Bike rentals at Coastal Maine Kayak & Bike are $10 an hour or $35 for the day. They also rent kayaks and paddleboards (my brother and sister-in-law once ditched me and their kids for an afternoon and took a tandem kayak down the Kennebunk River, which can be accessed right from the shop. They loved it). More info: www.coastalmainekayak.com/bike-rentals/
Fort Williams is home to Portland Head Light, which is the primary reason lots of people visit the park in Cape Elizabeth. But the lighthouse has little to do with why I always bring visitors there. Sure, we always walk around Portland Head Light and take photos standing in front of it (how can you resist?), but there are two other reasons why we loiter here: To climb on/in/around the remnants of the fort and to eat lobster rolls from the Bite Into Maine food truck. We my nieces were here last year, they spent what felt like hours running around the cement structures (and even found some young friends who showed them the “secret passage” in the walls). I followed them through it once and decided that once was enough. It’s cramped and dark in there! And of all the lobster rolls my out-of-town friends and family have eaten in Maine in the years that I’ve lived here, Bite Into Maine’s always rank at the top. I nearly brought one to the airport to greet my sister-in-law the last time she came to visit, except she ended up flying into Boston so it didn’t make sense. There are picnic tables near the food truck, or you can take your lobster roll over to a sunny patch of grass (it’s everywhere here) along with a Frisbee or kite.
Fort Williams Park is open sunrise to sunset and is free to the public. More info: www.capeelizabeth.com
Bite Into Maine food truck is generally open from 11 a.m. to 4 p.m. from May through October at Fort Williams. More info: www.biteintomaine.com
When my mom first boarded The Maine Brew Bus during a recent visit to Maine, the Brew Bus guide asked her which beer she’d want to drink if she were stranded on an island. “A margarita,” she said. By the time the tour ended a few hours later, she decided she liked pilsners over IPAs, thought the habanero kombucha was too spicy for her taste, and had a couple bottles of Lavender Mead in a bag by her side. The Maine Brew Bus is an obvious choice for out-of-towners who love beer. It’ll introduce them to what Maine has going on: Beer at Rising Tide, Bunker, Allagash, Sebago, and elsewhere; hard cider and kombucha at Urban Farm Fermentory; mead at Maine Mead Works. They’ll learn trivia, meet the brewers, and get a behind-the-scenes look at brewing. But I’ve taken people on this tour who’d never describe themselves as beer lovers, and they dig it, too. In fact, some members of my family have returned home to Illinois to discover Geary’s and Allagash are distributed there, like some drinkable souvenir that’s sold in a six-pack (or four-pack, as the case may be).
The Maine Brew Bus offers tours highlighting Portland-area breweries and breweries in the Biddeford and Saco area. Tours cost $45-$75 per person and are available on Fridays, Saturdays and Sundays. Private tours available. More info: www.themainebrewbus.com
I happen to like the tart ones. My nieces love the sweet ones. But whatever your blueberry preference, there’s something wonderful about hand-selecting berries one-by-one and bringing home a 12-pound box that’s filled to overflowing. And between you and your guests, those berries will be lucky to last more than a few days before being baked into muffins, dropped onto pancakes, topped off with whipped cream or simply eaten by the fistful all by themselves. Not only is Libby & Sons U-Picks a good, scenic spot for berry-pickin’ (or apple picking in the fall), they also make the best – and I mean the best – blueberry donuts. They’re made while you wait, so they’re soft and warm and oh-so-delicious. Buy a dozen. Scratch that – buy a dozen for each person in your group. Limerick is a bit of a cruise from Portland, so it’s not easy to just drop by for more. Read: Stock up. They have golf carts that will bring you out to the blueberry bushes and there’s often someone playing music, too. Don’t forget to have your guests put a push-pin into the world map by the cashiers to show everyone where they’re from.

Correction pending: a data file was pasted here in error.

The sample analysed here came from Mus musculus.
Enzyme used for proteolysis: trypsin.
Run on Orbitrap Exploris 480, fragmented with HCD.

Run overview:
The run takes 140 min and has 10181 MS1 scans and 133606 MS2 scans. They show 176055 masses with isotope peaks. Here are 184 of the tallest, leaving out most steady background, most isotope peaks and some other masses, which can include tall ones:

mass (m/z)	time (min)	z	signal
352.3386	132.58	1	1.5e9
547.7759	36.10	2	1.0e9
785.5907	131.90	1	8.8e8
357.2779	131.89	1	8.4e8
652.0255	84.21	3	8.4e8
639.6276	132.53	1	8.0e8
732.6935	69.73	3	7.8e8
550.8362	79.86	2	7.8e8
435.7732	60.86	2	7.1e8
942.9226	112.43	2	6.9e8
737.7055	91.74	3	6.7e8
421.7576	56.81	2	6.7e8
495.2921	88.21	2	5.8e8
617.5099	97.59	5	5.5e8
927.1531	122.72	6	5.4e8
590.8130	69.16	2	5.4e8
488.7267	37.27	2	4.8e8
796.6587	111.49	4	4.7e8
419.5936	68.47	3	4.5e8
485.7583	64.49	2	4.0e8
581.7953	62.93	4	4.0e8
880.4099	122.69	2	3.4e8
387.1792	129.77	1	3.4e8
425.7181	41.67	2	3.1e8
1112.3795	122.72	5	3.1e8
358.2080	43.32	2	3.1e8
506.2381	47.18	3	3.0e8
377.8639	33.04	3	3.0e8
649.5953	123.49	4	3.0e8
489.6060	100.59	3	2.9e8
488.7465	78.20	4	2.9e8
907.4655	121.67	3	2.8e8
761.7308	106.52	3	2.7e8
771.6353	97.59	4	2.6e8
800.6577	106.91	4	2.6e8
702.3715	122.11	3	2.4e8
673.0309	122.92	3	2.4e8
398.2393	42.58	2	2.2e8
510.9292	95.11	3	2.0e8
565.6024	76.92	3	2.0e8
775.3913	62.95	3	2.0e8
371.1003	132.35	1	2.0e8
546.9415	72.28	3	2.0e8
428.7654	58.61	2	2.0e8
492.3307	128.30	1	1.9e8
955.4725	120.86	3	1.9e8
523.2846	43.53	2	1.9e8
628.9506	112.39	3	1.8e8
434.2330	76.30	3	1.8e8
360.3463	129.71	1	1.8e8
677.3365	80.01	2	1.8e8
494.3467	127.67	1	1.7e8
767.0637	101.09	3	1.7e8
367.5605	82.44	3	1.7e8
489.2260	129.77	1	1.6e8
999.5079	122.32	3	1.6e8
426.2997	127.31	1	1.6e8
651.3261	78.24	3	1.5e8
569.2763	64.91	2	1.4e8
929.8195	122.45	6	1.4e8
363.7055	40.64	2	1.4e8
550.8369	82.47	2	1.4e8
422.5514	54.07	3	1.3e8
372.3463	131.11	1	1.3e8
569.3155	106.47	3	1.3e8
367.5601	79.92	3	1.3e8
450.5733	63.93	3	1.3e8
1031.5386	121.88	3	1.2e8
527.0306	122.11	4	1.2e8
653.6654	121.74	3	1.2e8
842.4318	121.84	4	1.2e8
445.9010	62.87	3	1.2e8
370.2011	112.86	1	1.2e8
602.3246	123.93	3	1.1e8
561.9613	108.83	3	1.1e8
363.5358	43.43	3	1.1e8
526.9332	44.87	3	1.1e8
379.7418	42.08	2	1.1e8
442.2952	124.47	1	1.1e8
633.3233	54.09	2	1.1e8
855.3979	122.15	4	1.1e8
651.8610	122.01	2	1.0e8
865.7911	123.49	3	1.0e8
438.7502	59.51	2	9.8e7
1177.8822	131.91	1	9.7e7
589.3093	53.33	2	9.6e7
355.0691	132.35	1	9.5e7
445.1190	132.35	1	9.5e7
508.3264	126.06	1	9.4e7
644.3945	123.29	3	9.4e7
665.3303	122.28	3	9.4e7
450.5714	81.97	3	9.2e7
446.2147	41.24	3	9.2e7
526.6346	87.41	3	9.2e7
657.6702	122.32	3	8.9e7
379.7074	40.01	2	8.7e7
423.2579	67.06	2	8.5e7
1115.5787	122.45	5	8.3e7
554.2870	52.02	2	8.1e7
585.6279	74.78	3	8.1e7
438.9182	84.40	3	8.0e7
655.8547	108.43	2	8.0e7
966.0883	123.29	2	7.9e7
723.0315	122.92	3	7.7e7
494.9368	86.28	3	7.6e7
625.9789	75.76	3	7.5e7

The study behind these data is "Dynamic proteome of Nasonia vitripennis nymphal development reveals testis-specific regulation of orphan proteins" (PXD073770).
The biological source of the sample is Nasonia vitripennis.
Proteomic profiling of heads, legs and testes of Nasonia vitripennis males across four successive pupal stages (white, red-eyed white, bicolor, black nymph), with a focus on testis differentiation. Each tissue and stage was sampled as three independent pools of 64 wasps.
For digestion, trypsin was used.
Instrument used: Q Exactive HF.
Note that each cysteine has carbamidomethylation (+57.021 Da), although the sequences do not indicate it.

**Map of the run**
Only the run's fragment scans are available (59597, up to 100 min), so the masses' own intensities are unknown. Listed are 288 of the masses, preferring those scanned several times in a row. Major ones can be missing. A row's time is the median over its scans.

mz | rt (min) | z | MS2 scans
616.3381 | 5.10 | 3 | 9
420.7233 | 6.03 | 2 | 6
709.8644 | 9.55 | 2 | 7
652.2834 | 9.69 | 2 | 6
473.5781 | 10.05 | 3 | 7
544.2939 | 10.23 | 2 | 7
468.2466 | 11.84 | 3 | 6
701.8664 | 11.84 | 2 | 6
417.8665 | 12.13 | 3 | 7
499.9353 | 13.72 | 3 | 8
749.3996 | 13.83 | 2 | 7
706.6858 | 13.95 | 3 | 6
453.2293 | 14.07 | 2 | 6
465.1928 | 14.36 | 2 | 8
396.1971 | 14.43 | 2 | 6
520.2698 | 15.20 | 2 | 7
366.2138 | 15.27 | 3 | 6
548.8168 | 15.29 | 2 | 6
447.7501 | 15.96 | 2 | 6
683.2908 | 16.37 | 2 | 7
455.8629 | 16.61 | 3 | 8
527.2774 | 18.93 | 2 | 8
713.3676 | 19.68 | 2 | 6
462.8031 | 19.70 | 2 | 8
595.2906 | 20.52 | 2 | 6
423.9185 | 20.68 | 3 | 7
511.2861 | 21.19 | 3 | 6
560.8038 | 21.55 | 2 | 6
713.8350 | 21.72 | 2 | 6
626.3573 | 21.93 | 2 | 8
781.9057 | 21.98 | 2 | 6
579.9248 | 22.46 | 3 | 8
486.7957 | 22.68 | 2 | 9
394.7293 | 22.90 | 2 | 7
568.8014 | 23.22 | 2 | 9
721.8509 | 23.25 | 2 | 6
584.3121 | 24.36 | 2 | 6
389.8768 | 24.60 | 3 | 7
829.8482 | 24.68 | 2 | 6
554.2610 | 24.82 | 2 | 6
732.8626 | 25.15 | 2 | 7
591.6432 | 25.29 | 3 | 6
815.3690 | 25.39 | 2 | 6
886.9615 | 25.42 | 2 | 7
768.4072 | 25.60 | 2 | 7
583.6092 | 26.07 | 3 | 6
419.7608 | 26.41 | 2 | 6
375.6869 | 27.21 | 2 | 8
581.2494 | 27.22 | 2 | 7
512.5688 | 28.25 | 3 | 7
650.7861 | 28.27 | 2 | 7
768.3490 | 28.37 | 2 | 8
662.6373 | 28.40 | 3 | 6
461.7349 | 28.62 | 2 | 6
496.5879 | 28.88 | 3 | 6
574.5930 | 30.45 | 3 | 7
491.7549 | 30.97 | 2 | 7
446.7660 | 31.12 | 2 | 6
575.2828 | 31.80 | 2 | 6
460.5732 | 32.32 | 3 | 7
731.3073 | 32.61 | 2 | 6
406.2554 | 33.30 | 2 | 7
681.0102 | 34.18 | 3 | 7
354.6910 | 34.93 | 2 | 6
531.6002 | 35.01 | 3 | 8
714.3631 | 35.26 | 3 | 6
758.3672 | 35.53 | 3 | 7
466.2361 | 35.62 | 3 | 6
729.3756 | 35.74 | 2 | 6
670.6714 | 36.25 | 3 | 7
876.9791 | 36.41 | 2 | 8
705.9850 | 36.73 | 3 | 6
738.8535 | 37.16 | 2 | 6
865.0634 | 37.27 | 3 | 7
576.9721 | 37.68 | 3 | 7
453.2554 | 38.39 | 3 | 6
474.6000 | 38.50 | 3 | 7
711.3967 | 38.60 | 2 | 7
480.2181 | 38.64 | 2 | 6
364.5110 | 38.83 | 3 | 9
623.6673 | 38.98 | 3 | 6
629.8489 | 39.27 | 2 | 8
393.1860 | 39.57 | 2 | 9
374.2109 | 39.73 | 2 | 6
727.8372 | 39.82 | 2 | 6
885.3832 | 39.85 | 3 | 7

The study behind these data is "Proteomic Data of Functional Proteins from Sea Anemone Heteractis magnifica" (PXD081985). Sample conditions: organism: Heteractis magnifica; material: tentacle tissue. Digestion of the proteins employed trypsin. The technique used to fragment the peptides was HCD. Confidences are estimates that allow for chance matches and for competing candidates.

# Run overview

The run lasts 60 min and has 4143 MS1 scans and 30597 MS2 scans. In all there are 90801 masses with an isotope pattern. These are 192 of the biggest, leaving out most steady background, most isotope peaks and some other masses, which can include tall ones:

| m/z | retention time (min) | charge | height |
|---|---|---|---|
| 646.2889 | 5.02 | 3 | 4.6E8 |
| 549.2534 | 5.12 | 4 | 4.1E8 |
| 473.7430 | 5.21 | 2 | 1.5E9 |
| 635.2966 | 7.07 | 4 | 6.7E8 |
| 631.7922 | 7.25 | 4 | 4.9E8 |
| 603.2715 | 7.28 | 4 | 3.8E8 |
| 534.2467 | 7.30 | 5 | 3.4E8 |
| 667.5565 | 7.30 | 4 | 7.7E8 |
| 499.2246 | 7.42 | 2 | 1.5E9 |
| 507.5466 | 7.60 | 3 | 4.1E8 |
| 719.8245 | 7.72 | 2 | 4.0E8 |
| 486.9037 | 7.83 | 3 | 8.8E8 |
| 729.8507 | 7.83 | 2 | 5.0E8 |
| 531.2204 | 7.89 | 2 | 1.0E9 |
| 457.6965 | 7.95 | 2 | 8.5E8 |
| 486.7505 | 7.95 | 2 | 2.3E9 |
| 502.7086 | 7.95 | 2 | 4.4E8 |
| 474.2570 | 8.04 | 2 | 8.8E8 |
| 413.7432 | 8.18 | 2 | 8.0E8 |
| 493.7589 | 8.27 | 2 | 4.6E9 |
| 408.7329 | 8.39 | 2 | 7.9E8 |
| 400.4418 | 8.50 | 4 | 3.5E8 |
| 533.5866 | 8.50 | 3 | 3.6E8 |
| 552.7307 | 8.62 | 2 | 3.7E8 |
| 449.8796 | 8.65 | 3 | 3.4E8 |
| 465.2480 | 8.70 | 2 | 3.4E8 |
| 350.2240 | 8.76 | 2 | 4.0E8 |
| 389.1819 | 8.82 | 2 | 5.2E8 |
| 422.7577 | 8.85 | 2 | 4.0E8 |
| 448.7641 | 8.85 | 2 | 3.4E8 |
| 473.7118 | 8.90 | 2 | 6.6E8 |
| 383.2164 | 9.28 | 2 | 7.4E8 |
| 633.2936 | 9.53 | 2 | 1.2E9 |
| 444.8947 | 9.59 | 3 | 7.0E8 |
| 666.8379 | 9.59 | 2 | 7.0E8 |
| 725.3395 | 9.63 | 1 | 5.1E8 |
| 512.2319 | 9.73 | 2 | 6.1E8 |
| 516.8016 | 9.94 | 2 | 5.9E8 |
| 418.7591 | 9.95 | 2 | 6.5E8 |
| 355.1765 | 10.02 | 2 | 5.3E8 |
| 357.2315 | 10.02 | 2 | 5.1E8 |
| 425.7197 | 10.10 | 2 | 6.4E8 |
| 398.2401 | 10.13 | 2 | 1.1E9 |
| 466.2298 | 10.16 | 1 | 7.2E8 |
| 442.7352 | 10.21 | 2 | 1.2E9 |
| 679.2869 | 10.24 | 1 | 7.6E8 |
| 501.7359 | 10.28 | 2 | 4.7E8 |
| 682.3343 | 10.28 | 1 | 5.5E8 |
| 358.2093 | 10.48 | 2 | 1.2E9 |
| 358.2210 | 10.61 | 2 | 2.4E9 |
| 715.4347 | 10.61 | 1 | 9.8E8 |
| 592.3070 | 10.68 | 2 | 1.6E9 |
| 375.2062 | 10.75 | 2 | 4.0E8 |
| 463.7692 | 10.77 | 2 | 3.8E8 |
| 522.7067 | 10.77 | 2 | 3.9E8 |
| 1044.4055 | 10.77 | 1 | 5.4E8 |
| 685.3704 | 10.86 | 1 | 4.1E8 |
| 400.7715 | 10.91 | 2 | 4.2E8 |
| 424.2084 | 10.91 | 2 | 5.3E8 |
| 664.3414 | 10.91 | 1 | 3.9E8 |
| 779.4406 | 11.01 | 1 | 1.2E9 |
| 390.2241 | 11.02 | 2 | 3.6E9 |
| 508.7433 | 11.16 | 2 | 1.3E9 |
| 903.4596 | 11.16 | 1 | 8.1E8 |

Libby & Sons U-Picks is open 8 a.m. to 5 p.m. daily once blueberry-picking season starts (typically in early July). Containers are supplied, and blueberries cost $2.99 per pound for under 20 pounds picked ($2.49 for over 20 pounds). More info: www.libbysonupicks.com
Camden Hills State Park is an excellent hiking destination (the view from Mount Megunticook is awesome). But if you have kids, older folks, or people who simply don’t hike in your group, you can still give them a pretty fantastic mountain-top view without all that pesky mountain climbing. You can drive them up Mount Battie. At the top, there’s a parking area and it’s only a short walk to a couple of viewing areas. There’s also the Mount Battie Tower up there that guests can climb up (and imagine they’re kings and queens in a castle overseeing their expansive kingdom. Or maybe that’s just what my family does).
The Mount Battie Auto Road is open year-round to hikers, but closed in the winter to cars. In the spring, summer and fall, the road is open 7 a.m. to 8 p.m daily and entry into the park is $3 for Maine residents and $4.50 for non-residents. More info: www.maine.gov
This excursion is that often surprises my visitors. I’m confident “shoot a shotgun” was not on their list of things to do in Maine, yet there I am suggesting it. The Discovery School at LL Bean offers a number of options (fly fishing, kayaking, archery), but I’ve taken my mother, father, and plenty of friends up to Freeport for the Sporting Clays course. I have yet to hear anyone say they wish I hadn’t suggested it (as a matter of fact, my mom was acting all sorts of tough after she shot a few clays out of the sky).
The Sporting Clays Discovery Course runs through the fall and costs $20. Advanced registration is encouraged. 1-888-552-3261 or www.llbean.com